I’m not bashing men.  I know there is this belief that lesbians hate men – trust me when I tell you – that’s not the case. I enjoy the company of men – well – most men.  I have men in my life whom I simply adore. I find them sweet and funny and they value the women in their lives.

But – I also have men in my life who absolutely do not value women – any women. Women who have strong opinions – women who are smart – women who have power, they especially don’t like them, and I find these men hard to understand and hard to have any sort of relationship with. Go figure…

The thing I noticed most in my 4 hours of bonding was that we all wanted the same thing – freedom and peace.  We all agreed we were are tired of war and death and yes – guns…

Is that a liberal thing – the not wanting guns? I honestly don’t know – but I know that the women with whom I had the pleasure of spending time with this morning are sick of the guns being worn over shoulders and on belts while we’re being told it’s for our own protection. We all admitted that we thought twice about coming to this book signing for fear that someone with said gun slung over their shoulder would come and take a whack at we crazy liberals wanting to see Hillary; the Benghazi killer!  We also all agreed that if we had stayed home – the gun-slingers would have won, and that wasn’t going to happen – not on our watch. So there we were.

We talked – as women do – about other women. We wondered why any women would vote against their own best interest – and why women just can’t seem to find the strength to stand up for one another.  Some of the questions we asked one another were:

Why would a woman vote for a man who wants to control where you can get birth control? And how do we help her see that this is her right as a human being to be in control of her own body? How do we educate women? How can we help one another? How do we unite and how do we learn how to treat one another with respect? It starts with each one of us – respecting one another enough to leave the men out of the equation. Women need to respect and care for one another – period.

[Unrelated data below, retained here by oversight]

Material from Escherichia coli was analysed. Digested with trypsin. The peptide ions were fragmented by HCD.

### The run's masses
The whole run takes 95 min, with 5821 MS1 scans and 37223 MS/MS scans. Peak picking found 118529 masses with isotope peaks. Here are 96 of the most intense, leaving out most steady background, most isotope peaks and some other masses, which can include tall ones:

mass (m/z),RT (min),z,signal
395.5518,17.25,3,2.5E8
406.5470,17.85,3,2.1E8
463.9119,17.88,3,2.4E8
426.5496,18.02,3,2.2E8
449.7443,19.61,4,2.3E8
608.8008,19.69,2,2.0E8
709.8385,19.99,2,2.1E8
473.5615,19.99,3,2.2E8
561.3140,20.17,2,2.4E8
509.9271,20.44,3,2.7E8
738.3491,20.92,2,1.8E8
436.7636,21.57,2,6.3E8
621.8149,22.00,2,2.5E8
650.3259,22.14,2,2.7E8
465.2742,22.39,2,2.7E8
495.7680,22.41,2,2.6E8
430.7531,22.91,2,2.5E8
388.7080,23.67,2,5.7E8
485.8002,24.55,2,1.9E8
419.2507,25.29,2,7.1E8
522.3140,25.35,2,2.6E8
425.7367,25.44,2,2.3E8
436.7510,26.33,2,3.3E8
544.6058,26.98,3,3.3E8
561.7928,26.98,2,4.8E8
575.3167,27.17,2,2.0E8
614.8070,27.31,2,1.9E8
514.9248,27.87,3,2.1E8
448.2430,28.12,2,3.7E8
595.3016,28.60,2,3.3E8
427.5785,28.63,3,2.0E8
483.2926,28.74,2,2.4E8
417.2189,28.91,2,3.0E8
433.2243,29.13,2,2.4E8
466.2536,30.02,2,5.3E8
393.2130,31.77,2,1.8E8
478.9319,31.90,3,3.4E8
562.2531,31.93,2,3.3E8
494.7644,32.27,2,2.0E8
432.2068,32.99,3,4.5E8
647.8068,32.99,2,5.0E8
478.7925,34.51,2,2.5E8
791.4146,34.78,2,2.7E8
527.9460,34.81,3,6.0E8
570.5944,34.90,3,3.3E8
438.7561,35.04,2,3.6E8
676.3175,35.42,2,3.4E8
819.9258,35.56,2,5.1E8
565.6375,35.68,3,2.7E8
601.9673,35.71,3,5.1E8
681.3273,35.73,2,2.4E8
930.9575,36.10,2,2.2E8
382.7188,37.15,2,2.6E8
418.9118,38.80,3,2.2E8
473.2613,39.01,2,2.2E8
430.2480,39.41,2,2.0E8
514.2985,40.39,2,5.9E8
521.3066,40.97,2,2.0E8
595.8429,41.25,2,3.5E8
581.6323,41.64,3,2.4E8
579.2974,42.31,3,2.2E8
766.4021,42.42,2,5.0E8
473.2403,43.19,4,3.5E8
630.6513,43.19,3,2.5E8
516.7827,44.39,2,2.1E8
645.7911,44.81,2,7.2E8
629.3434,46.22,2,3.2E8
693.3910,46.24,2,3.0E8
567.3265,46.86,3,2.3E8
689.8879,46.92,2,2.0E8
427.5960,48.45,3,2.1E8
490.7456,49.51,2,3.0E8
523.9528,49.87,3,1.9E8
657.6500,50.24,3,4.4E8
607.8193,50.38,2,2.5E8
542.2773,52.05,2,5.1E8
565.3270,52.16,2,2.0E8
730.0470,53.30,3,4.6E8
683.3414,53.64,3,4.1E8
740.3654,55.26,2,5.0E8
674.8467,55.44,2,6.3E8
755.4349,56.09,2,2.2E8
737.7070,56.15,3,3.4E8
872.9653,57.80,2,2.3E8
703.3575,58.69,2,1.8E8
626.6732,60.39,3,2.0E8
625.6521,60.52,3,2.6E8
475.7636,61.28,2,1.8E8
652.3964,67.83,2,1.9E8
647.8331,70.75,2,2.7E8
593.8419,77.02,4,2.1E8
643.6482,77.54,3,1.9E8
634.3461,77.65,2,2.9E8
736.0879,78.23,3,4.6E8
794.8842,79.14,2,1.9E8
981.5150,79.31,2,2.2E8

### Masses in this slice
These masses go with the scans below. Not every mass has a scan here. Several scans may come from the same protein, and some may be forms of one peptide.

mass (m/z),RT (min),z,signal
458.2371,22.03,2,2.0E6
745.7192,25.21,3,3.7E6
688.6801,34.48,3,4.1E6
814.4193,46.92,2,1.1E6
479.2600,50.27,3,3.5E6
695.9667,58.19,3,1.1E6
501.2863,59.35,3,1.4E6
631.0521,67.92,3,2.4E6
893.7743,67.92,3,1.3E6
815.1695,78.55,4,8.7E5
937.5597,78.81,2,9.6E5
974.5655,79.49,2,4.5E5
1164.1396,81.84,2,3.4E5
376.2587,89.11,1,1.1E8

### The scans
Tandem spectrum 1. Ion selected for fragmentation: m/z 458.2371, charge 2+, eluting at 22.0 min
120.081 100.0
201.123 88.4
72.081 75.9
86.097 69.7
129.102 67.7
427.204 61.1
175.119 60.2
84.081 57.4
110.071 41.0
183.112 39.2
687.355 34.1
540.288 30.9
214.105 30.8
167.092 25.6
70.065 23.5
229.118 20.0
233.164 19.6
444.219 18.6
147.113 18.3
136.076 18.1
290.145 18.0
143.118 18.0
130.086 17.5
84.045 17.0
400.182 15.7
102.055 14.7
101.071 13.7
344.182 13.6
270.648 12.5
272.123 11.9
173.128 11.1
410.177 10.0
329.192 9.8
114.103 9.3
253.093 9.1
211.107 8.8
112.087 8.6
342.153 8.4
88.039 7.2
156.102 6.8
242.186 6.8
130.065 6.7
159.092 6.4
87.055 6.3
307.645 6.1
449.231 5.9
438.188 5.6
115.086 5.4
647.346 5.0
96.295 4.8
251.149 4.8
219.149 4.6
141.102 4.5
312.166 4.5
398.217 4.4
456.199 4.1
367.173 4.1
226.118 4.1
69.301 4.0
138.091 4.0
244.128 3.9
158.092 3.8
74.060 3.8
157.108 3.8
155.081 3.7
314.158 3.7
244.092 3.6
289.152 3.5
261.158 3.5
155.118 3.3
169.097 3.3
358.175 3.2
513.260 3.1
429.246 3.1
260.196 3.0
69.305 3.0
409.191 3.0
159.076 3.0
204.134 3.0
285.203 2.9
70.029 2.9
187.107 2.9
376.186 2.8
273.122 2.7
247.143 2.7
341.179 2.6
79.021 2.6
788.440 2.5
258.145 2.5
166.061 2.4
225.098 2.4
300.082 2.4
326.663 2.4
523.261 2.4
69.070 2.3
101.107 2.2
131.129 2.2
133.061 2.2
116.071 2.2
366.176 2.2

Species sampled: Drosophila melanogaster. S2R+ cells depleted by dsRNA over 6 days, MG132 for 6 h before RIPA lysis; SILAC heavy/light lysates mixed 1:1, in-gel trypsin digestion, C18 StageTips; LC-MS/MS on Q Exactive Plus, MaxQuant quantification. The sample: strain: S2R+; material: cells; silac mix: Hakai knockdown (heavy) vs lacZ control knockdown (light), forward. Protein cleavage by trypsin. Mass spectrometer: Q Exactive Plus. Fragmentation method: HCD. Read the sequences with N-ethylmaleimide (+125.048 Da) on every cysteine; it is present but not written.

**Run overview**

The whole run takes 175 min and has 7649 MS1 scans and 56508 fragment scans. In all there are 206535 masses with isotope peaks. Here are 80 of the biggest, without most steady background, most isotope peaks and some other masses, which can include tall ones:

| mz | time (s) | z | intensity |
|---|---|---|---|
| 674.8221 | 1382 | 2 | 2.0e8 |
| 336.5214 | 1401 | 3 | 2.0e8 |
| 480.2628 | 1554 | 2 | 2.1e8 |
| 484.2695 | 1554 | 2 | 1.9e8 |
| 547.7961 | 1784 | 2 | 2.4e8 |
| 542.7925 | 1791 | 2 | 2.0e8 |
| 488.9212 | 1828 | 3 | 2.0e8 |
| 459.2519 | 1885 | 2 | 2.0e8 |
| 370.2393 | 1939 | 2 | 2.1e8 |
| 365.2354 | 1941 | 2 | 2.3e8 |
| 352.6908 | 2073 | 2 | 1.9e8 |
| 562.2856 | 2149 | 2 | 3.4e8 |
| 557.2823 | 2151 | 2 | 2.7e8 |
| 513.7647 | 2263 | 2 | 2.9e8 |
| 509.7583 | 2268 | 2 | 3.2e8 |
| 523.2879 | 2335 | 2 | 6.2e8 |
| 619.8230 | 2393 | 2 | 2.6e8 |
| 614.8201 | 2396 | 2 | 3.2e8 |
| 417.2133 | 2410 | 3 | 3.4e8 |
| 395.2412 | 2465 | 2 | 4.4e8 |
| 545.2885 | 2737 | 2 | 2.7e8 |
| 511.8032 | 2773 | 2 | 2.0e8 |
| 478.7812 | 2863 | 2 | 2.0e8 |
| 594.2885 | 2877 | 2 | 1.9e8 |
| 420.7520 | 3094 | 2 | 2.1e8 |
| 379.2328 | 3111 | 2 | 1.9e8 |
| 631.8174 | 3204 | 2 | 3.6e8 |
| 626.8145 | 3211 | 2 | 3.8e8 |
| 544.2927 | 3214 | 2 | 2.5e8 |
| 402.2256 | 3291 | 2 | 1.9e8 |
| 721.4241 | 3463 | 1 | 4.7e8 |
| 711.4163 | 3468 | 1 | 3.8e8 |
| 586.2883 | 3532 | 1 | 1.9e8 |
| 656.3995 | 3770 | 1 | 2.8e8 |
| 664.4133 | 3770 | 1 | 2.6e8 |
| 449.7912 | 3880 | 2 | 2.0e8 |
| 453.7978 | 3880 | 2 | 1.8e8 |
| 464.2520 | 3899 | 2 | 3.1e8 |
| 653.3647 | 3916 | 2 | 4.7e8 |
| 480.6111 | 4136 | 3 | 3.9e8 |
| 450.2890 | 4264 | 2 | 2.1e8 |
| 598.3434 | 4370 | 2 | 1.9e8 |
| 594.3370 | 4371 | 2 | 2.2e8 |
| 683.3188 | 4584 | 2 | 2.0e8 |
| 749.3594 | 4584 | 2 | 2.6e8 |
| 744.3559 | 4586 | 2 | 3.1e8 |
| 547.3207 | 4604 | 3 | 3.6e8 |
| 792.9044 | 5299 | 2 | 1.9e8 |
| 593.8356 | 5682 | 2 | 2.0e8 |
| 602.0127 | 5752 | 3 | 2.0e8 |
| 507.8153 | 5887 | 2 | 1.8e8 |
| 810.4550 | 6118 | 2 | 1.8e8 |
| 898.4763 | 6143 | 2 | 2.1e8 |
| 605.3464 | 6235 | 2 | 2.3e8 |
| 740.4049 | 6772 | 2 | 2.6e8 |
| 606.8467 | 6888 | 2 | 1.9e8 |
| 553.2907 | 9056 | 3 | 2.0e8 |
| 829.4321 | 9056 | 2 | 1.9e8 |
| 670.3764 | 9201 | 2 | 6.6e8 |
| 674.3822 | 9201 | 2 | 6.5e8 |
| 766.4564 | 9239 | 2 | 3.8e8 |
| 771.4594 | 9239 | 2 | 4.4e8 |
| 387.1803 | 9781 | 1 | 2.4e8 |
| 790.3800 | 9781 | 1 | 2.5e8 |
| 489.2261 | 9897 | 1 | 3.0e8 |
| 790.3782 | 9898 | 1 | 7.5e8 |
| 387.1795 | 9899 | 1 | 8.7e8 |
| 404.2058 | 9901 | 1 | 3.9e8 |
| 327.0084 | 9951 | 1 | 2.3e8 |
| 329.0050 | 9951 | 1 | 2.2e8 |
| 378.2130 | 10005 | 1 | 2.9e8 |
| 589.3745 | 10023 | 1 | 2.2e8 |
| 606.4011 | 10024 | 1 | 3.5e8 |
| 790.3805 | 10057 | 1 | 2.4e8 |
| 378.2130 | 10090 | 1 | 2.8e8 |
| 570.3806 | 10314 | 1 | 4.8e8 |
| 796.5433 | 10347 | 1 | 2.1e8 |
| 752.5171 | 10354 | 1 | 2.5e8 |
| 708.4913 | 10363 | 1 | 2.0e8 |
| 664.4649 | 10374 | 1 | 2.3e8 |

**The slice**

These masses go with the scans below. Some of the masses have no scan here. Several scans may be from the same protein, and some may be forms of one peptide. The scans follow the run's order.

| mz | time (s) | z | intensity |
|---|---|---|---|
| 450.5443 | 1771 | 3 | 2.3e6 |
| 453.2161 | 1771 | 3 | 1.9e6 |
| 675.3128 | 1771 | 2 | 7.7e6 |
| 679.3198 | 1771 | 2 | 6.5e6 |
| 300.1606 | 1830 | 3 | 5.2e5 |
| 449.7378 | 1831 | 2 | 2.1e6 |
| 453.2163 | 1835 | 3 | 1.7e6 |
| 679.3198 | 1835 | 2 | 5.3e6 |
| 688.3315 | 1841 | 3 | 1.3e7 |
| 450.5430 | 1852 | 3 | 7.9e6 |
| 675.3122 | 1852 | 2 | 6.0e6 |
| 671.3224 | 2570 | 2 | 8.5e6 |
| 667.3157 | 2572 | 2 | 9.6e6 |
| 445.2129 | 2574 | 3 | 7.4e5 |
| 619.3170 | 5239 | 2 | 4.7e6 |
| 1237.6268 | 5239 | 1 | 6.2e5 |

These women made me understand that perhaps television shows such as The Housewives of OC and NYC and NJ and anywhere else – were to blame for how we see each other as women.  My partner Susan, has told me this for years, and now – finally – I get it.  These women certainly do not treat one another with any respect – and I get that I shouldn’t find it entertaining – I should be offended. Scripted or not – these women are not what we should aspire to be and certainly not an example for our daughters, granddaughters, nieces, or any of the women in our lives. The 80-something woman who asked me just what it was I got from those shows was quite pleased with herself when I had nothing to give her as an answer. And when she asked me why I watched – again – I had nothing – and again – she looked at me with raised eyebrows – I knew she was thinking: “Well then – why are you watching?”

What I also got was the thing that united us this morning was Hillary Clinton. We all had our own reasons for being there – but in the end – it was all about Hillary. Maybe we all see ourselves in her in one way or another; Perhaps we’ve been betrayed by a man that we love, or betrayed by a woman we thought was a friend with the man that we love, or maybe we are ridiculed by the men in our lives for trying to be strong and independent thinkers, maybe it’s waiting for the birth of your first grandchild – and maybe – just maybe – we simply aspire to make the world a better place by living our best life.  A life of service – a life of choice, a life of caring for one another.  Perhaps these things are some of what we see in Hillary Clinton.

So – Thank you Hillary – for leading the way – for showing women what we can be – what we should be – what we will be. And thank you to all the strong, loving, caring, powerful women who shared those 4 hours in line with me on Girard Ave in La Jolla, CA this morning.  It was inspirational – to say the least…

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I’m anxious about this week.  I’m concerned that no matter what the Supreme Court Justices decide the LGBTQ Community, which includes Susan and me, will have to deal with the backlash. Once again we will be placed in a position of people loving us and hating us all at the same time.

Those of you who are straight and married – imagine every day having to wonder what it would be like to think of the relationship you share with your husband/wife in terms of being taken away from you. Imagine if someone just said – Oh, this marriage – your marriage – it doesn’t count – this love you feel – well – it’s just wrong and you are ruining the values of our Country.